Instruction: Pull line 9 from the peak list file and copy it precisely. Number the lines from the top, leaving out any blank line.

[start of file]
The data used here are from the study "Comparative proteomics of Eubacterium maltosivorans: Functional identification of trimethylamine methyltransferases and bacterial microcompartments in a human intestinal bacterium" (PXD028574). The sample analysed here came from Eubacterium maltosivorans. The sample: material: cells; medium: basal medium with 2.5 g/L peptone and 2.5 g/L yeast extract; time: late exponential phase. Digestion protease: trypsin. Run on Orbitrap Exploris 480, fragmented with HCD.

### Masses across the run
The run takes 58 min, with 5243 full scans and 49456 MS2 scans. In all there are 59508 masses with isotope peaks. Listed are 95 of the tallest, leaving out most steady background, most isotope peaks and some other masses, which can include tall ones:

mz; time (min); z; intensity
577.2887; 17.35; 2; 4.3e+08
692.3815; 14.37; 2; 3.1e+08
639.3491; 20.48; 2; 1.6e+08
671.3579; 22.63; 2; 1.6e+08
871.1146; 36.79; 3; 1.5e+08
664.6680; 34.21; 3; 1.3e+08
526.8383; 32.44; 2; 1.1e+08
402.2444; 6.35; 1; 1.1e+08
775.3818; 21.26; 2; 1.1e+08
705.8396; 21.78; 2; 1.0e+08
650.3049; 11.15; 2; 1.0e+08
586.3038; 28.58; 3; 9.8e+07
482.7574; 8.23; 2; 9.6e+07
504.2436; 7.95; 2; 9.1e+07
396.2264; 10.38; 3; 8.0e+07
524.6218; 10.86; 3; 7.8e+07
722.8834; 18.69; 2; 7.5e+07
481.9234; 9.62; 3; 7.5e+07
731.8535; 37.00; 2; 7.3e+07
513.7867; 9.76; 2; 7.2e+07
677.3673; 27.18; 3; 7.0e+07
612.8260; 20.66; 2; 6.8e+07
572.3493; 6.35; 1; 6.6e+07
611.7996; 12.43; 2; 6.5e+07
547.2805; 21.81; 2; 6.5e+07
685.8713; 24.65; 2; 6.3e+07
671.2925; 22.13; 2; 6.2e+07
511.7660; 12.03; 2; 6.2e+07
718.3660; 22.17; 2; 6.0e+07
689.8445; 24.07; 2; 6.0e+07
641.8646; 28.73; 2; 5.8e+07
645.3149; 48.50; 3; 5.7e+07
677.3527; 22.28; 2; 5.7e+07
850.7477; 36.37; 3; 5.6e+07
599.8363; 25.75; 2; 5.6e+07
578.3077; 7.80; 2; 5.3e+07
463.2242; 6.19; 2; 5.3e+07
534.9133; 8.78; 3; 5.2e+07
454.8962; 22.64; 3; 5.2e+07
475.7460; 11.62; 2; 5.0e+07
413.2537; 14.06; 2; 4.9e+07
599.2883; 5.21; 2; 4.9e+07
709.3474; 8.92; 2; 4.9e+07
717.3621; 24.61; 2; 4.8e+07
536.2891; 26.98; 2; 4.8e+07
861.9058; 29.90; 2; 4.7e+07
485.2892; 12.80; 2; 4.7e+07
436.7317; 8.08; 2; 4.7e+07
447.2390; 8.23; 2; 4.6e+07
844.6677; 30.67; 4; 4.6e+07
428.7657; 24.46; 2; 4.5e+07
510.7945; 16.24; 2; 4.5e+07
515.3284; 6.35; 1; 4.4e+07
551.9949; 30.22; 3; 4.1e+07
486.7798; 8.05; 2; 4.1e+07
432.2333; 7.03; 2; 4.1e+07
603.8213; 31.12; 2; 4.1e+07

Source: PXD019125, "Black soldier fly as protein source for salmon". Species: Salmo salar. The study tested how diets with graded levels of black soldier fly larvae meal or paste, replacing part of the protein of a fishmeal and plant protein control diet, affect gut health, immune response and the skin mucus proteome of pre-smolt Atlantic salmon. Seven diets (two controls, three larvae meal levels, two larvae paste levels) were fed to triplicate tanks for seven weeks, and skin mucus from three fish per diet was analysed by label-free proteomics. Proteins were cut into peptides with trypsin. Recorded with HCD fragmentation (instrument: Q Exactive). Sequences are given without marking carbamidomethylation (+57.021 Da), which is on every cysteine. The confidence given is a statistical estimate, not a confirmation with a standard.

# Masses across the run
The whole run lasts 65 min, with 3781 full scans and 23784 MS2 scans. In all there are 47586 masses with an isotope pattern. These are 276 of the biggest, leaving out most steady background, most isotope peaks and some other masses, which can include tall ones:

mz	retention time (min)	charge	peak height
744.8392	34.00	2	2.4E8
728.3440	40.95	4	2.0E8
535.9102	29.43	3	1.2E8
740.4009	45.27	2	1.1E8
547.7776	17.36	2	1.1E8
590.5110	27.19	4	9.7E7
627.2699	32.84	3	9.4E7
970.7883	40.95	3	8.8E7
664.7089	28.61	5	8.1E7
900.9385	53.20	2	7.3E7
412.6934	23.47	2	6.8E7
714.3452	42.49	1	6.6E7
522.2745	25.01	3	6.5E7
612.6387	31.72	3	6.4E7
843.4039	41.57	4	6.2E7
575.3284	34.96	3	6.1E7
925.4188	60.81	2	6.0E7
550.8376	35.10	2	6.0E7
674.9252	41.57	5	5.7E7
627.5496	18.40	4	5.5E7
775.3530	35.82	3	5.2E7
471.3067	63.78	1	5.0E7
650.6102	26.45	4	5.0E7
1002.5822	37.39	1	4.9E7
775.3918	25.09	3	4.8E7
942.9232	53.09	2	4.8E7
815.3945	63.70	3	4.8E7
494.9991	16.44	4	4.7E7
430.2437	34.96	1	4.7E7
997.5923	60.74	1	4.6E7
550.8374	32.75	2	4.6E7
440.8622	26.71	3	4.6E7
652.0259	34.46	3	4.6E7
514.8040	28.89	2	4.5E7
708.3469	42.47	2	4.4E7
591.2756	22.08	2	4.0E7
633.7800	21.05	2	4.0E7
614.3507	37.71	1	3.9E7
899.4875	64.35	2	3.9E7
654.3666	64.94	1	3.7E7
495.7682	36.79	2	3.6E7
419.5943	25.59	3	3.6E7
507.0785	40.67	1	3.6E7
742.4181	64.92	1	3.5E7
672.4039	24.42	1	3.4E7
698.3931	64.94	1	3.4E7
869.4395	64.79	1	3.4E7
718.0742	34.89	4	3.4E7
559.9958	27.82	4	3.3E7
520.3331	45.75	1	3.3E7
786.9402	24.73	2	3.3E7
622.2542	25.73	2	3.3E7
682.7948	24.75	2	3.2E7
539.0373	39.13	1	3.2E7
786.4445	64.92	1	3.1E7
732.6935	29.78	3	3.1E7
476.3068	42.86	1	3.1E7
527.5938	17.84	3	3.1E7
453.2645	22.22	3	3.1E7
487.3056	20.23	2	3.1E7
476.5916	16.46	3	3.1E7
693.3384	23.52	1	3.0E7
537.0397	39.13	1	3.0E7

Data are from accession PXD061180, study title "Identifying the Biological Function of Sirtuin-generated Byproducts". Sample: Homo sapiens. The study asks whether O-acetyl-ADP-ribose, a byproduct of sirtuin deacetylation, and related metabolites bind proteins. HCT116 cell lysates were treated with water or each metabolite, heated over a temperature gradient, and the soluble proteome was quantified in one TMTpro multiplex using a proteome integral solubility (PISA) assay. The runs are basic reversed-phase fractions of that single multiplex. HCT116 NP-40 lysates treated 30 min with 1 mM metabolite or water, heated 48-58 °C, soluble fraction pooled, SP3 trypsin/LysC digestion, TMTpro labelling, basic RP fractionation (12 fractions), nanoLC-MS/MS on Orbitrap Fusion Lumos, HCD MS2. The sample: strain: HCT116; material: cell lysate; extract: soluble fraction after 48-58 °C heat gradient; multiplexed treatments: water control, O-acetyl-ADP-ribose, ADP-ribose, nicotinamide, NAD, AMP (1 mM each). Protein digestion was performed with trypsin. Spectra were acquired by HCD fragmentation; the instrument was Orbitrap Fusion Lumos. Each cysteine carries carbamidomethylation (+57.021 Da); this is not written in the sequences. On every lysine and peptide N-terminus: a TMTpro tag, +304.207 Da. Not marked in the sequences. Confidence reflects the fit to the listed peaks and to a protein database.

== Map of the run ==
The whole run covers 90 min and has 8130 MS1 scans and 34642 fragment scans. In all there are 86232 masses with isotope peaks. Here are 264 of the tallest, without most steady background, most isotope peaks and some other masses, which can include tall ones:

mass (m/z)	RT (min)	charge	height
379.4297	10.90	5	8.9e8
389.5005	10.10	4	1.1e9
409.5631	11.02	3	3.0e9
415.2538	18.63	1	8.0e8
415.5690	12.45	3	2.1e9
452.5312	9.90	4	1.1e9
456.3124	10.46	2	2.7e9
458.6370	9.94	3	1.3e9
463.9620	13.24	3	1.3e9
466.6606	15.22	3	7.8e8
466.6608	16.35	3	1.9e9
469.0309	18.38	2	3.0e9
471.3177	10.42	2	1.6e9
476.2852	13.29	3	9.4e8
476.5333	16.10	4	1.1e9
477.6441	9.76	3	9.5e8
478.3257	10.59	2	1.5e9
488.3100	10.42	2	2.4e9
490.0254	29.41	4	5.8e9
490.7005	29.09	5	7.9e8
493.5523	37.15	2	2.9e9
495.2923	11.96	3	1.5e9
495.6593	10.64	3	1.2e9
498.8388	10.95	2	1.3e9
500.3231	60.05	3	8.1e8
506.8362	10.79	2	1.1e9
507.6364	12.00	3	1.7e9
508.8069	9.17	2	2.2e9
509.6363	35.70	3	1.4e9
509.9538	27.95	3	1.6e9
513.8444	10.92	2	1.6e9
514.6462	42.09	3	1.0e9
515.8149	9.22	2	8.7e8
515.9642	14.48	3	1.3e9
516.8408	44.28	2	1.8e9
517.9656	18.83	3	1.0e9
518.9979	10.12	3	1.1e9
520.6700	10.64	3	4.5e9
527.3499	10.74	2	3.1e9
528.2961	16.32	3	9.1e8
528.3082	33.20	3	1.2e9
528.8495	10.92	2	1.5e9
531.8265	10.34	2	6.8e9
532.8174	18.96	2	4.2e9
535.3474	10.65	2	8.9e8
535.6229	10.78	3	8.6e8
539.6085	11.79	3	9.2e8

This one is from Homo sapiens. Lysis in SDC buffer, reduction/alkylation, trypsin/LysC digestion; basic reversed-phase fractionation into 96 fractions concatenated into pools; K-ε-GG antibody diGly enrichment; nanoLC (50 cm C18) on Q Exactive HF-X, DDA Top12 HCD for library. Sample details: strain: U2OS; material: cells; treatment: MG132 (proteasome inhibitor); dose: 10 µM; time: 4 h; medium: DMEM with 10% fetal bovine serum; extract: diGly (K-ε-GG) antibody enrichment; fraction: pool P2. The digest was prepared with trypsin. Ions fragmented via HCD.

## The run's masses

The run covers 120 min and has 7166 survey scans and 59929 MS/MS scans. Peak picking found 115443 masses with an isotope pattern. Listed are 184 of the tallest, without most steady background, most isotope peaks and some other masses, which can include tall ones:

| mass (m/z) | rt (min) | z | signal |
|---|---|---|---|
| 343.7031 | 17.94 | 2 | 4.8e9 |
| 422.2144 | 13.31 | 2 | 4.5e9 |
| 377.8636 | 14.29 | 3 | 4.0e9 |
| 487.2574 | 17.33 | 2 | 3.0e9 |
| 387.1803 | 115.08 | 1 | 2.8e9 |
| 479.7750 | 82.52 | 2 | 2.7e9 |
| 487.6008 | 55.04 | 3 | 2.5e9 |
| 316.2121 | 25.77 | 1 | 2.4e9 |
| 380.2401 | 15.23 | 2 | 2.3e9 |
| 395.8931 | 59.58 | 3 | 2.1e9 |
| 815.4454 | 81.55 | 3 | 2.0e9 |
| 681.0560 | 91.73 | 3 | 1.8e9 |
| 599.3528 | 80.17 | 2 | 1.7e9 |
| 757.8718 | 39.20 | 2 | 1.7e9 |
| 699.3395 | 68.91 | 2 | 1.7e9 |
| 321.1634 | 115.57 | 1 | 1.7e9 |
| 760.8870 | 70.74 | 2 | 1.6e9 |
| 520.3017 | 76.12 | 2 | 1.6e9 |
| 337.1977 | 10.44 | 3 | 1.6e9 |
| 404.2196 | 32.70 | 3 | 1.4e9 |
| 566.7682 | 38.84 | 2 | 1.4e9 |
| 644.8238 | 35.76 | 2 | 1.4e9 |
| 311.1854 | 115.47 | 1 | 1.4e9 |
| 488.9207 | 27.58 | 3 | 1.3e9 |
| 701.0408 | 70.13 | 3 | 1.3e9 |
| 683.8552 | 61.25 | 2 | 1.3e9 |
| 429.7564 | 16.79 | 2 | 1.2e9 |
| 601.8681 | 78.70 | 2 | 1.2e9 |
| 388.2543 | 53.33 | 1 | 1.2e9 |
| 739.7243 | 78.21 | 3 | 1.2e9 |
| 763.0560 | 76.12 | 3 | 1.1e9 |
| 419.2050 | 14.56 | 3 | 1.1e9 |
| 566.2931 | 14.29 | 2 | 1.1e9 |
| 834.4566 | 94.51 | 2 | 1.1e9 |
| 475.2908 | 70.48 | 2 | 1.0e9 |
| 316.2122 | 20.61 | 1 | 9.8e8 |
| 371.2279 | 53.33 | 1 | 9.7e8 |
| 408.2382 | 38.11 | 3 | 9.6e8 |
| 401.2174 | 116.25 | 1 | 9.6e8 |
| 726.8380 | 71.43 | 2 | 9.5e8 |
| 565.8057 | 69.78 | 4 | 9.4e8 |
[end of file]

871.1146; 36.79; 3; 1.5e+08